Everyone is talking about the housing bubble bursting and the problem of subprime mortgages. People in the mainstream media blame unscrupulous lenders and hope the worst is over.
LRC and Mises.org readers were alerted to the housing bubble long before anyone else. Frank Shostak alerted readers in March 2003, Christopher Mayer alerted readers in August 2003, and I reiterated these warning in February and June of 2004.
I recap all the correct Austrian predictions and the attempt of the Fed to cover up the story here.
We can also now say that Austrian economists also predicted the end of the housing bubble. Of course all bubbles come to an end, but Austrians are alert to this fact, while most others are not. Between Frank Shostak’s initial alert of the bubble and the peak in the Housing Sector Stock Index on July 29, 2005 the index increased by almost 200%. Stocks of course are generally a good leading indictor.
My article, Is the Housing Bubble Popping? appeared on LRC on August 8th and it clearly indicated that the housing bubble was showing the first signs of its undoing. Since the peak, the index has fallen by 42% on a split-adjusted basis — losing more than half of its previous gain. In the fall of 2005 there was still plenty of talk about home prices never declining in the mainstream media and still plenty of time to sell your real estate investments with a hefty profit.
In contrast to what you hear on bubble vision (i.e. CNBC), Wall Street and the mainstream media, the housing bubble problem was not caused by unscrupulous lenders. It was caused by the Federal Reserve and its artificial injections of credit. When an abnormal amount of credit comes into the loan market, the interest rate falls and loans are given out to less credit-worthy borrowers. Don’t blame banks and lenders for all the bad investments. It was the Fed’s fault; with some blame going to Freddie Mac and Fannie Mae which are also public-private partnership monsters created by the federal government.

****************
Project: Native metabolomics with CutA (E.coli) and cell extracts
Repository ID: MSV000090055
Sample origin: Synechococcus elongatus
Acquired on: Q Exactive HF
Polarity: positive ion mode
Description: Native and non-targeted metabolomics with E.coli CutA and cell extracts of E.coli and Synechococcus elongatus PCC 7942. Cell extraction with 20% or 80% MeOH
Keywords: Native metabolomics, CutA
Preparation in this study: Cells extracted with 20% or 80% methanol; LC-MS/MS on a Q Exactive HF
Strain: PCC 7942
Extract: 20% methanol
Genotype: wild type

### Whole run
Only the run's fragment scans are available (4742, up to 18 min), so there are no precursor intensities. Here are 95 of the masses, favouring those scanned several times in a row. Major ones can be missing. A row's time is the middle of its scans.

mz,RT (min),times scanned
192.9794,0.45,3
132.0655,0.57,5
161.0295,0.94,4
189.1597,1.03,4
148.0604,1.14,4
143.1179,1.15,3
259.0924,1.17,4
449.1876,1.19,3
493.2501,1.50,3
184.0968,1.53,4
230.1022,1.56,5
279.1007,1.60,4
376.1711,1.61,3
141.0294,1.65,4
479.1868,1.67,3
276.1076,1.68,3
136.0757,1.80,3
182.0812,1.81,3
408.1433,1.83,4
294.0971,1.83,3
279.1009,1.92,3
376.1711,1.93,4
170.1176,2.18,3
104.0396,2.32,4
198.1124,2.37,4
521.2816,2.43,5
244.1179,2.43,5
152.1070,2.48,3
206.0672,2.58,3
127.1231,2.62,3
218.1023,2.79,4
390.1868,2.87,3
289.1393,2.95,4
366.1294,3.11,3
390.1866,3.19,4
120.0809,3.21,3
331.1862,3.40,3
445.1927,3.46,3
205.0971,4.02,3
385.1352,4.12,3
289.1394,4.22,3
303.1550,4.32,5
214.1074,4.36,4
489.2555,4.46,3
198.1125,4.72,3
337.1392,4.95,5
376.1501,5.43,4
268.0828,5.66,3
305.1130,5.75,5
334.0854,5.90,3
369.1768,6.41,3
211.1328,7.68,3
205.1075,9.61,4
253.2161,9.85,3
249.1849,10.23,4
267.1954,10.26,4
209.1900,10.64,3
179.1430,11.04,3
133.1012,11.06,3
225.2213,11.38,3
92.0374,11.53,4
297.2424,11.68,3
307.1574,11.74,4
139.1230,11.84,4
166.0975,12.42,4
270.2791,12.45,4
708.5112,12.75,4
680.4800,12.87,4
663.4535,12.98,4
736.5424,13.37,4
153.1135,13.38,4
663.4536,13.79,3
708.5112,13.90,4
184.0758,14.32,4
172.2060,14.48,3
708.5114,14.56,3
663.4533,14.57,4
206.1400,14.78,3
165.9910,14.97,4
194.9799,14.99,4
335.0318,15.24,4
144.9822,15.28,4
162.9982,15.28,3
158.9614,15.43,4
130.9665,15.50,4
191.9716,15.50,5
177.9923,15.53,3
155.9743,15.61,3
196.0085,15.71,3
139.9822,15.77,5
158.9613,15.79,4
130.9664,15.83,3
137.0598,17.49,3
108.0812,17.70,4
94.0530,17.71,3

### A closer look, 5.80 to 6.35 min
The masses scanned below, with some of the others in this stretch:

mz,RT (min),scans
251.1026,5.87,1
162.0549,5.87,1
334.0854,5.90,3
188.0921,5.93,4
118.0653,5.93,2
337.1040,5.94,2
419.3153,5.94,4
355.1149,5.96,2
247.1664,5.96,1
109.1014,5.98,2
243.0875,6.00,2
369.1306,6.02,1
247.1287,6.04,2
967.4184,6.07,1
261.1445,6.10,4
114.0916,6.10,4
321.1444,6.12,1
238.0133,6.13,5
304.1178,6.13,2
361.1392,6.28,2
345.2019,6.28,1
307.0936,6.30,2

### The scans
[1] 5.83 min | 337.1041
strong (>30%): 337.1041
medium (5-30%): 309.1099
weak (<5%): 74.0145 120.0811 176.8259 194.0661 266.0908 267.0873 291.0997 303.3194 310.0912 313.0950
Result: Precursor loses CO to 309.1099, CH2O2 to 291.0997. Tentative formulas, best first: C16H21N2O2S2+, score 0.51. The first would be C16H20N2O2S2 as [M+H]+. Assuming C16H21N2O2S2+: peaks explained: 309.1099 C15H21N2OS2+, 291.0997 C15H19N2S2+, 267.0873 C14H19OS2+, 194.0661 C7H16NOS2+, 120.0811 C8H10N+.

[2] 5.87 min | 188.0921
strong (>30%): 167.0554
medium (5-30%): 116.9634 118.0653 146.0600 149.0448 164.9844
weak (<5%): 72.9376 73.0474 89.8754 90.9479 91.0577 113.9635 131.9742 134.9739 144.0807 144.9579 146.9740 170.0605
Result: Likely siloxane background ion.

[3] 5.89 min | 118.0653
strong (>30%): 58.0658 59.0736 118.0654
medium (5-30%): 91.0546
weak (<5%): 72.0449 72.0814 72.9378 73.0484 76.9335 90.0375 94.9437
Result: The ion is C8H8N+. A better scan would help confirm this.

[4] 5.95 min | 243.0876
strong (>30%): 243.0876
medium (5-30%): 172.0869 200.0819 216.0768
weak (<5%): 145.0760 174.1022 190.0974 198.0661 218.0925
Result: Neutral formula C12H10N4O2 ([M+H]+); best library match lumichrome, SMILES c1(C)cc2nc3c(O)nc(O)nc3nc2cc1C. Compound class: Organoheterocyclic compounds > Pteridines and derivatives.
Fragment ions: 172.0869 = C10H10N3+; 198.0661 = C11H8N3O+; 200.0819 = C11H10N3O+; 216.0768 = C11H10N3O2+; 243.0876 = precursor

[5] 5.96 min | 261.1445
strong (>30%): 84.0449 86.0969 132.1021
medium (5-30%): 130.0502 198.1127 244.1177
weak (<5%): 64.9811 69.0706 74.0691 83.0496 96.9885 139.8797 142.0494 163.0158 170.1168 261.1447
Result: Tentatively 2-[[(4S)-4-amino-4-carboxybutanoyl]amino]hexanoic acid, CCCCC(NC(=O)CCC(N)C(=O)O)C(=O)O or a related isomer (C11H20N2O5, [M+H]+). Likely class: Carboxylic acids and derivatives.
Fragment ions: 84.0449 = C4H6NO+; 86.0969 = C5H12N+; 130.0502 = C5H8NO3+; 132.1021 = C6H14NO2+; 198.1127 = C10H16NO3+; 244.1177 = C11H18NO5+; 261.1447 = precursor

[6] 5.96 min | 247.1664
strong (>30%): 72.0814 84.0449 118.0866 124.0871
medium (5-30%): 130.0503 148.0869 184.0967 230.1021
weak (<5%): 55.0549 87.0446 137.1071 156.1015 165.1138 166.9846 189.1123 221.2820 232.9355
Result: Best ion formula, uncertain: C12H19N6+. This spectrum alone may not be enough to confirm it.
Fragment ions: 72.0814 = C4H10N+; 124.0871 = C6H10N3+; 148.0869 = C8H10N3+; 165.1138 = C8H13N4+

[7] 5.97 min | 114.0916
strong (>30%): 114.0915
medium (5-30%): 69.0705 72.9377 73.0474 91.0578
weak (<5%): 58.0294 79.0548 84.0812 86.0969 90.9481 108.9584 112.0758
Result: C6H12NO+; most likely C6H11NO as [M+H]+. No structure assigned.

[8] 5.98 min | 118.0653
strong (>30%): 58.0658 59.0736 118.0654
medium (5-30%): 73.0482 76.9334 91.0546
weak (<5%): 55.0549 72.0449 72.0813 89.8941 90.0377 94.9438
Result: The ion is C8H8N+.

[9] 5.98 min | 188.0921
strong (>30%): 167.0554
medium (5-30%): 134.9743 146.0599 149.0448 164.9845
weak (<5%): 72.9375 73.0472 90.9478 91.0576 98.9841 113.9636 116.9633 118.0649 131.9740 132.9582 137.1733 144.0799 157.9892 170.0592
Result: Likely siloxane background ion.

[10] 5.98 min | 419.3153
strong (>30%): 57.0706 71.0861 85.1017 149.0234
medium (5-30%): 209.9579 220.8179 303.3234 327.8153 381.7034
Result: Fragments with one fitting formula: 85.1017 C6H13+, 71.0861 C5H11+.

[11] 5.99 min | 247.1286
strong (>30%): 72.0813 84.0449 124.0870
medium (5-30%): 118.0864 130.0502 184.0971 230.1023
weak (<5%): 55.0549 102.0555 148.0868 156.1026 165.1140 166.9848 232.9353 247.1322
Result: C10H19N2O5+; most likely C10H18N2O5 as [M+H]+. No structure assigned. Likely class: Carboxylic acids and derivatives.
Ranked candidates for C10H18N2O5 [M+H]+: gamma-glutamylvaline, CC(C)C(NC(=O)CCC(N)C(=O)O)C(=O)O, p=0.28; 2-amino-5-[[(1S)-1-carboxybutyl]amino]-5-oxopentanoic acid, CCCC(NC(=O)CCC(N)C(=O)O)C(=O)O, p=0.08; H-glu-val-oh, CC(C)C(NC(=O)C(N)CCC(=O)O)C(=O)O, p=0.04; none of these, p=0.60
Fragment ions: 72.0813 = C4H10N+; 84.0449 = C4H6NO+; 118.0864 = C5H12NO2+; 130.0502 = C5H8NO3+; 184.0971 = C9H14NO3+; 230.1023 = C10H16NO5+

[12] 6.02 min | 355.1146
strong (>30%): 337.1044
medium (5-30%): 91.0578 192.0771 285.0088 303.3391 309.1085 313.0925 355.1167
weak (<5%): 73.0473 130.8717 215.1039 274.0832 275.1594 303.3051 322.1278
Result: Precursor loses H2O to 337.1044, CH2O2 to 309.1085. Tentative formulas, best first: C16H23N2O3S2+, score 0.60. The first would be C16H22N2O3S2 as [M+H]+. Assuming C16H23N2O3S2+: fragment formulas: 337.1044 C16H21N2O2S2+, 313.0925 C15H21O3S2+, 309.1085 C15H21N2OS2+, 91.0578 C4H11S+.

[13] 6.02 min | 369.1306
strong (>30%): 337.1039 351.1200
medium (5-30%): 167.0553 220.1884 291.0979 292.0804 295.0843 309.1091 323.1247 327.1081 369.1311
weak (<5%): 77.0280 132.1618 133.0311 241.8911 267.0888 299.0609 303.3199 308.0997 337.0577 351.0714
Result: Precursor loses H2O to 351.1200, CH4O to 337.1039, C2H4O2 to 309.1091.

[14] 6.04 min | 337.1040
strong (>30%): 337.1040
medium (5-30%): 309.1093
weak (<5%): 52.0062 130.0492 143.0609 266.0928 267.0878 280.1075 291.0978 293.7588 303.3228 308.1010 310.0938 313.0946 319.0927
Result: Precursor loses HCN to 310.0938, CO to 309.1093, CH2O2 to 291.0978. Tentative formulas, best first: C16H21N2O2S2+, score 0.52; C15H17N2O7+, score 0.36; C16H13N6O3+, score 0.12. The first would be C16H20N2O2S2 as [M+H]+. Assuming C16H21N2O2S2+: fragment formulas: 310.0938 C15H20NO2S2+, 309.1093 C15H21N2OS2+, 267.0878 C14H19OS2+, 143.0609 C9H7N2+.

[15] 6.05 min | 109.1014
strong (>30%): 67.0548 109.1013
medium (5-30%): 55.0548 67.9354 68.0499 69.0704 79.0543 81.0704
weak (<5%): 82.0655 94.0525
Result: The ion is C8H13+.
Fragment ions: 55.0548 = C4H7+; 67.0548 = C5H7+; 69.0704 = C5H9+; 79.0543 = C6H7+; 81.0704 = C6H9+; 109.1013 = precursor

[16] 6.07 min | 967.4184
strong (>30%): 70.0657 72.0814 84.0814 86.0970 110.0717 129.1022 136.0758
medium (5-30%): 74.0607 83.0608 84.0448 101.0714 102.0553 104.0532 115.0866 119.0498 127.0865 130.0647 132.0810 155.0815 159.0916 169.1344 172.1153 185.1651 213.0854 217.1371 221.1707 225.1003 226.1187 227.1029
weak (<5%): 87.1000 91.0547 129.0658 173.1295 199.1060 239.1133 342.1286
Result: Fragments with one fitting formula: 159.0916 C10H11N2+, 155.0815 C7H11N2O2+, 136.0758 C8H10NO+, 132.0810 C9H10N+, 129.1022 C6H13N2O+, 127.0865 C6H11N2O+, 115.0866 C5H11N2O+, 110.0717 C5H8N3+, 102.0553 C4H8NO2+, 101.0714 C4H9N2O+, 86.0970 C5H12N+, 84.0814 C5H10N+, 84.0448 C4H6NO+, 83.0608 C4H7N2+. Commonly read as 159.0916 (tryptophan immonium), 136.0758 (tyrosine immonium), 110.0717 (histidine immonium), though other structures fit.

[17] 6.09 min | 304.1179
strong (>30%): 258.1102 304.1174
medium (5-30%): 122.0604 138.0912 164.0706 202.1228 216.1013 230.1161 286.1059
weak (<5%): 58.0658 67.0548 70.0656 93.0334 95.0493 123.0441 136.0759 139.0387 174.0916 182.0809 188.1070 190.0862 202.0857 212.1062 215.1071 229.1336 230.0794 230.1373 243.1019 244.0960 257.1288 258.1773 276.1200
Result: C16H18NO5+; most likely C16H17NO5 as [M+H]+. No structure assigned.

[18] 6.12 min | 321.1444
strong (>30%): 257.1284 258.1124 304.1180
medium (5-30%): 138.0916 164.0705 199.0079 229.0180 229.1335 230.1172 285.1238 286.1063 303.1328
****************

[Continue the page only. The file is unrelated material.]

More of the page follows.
We should also not believe that this is the "beginning of the end" of the housing bubble problem. I would suggest it is safer to view it as only the "end of the beginning." The correction will probably be longer and more painful than most people expect. For example, Alan Levenson, the chief economist at T. Rowe Price, wrote that the housing recession had just about run its course:
"The housing correction appears to be running its course, without having had a significant impact on the broader economy. Given all of the gloom, how is this possible? — a slower pace of new construction — finally appears to be losing steam, secondary impacts have yet to play themselves out full. They may not be as strong as some anticipate, however."
~ T. Rowe Price Report, Summer 2007, p. 17
Levenson is a smart guy and I hope he is right and I am wrong.
And don’t expect a good solution from the Fed. The Bank of Japan tried to save their economy with zero interest rates and the decline in real estate prices in Japan lasted for over 15 years.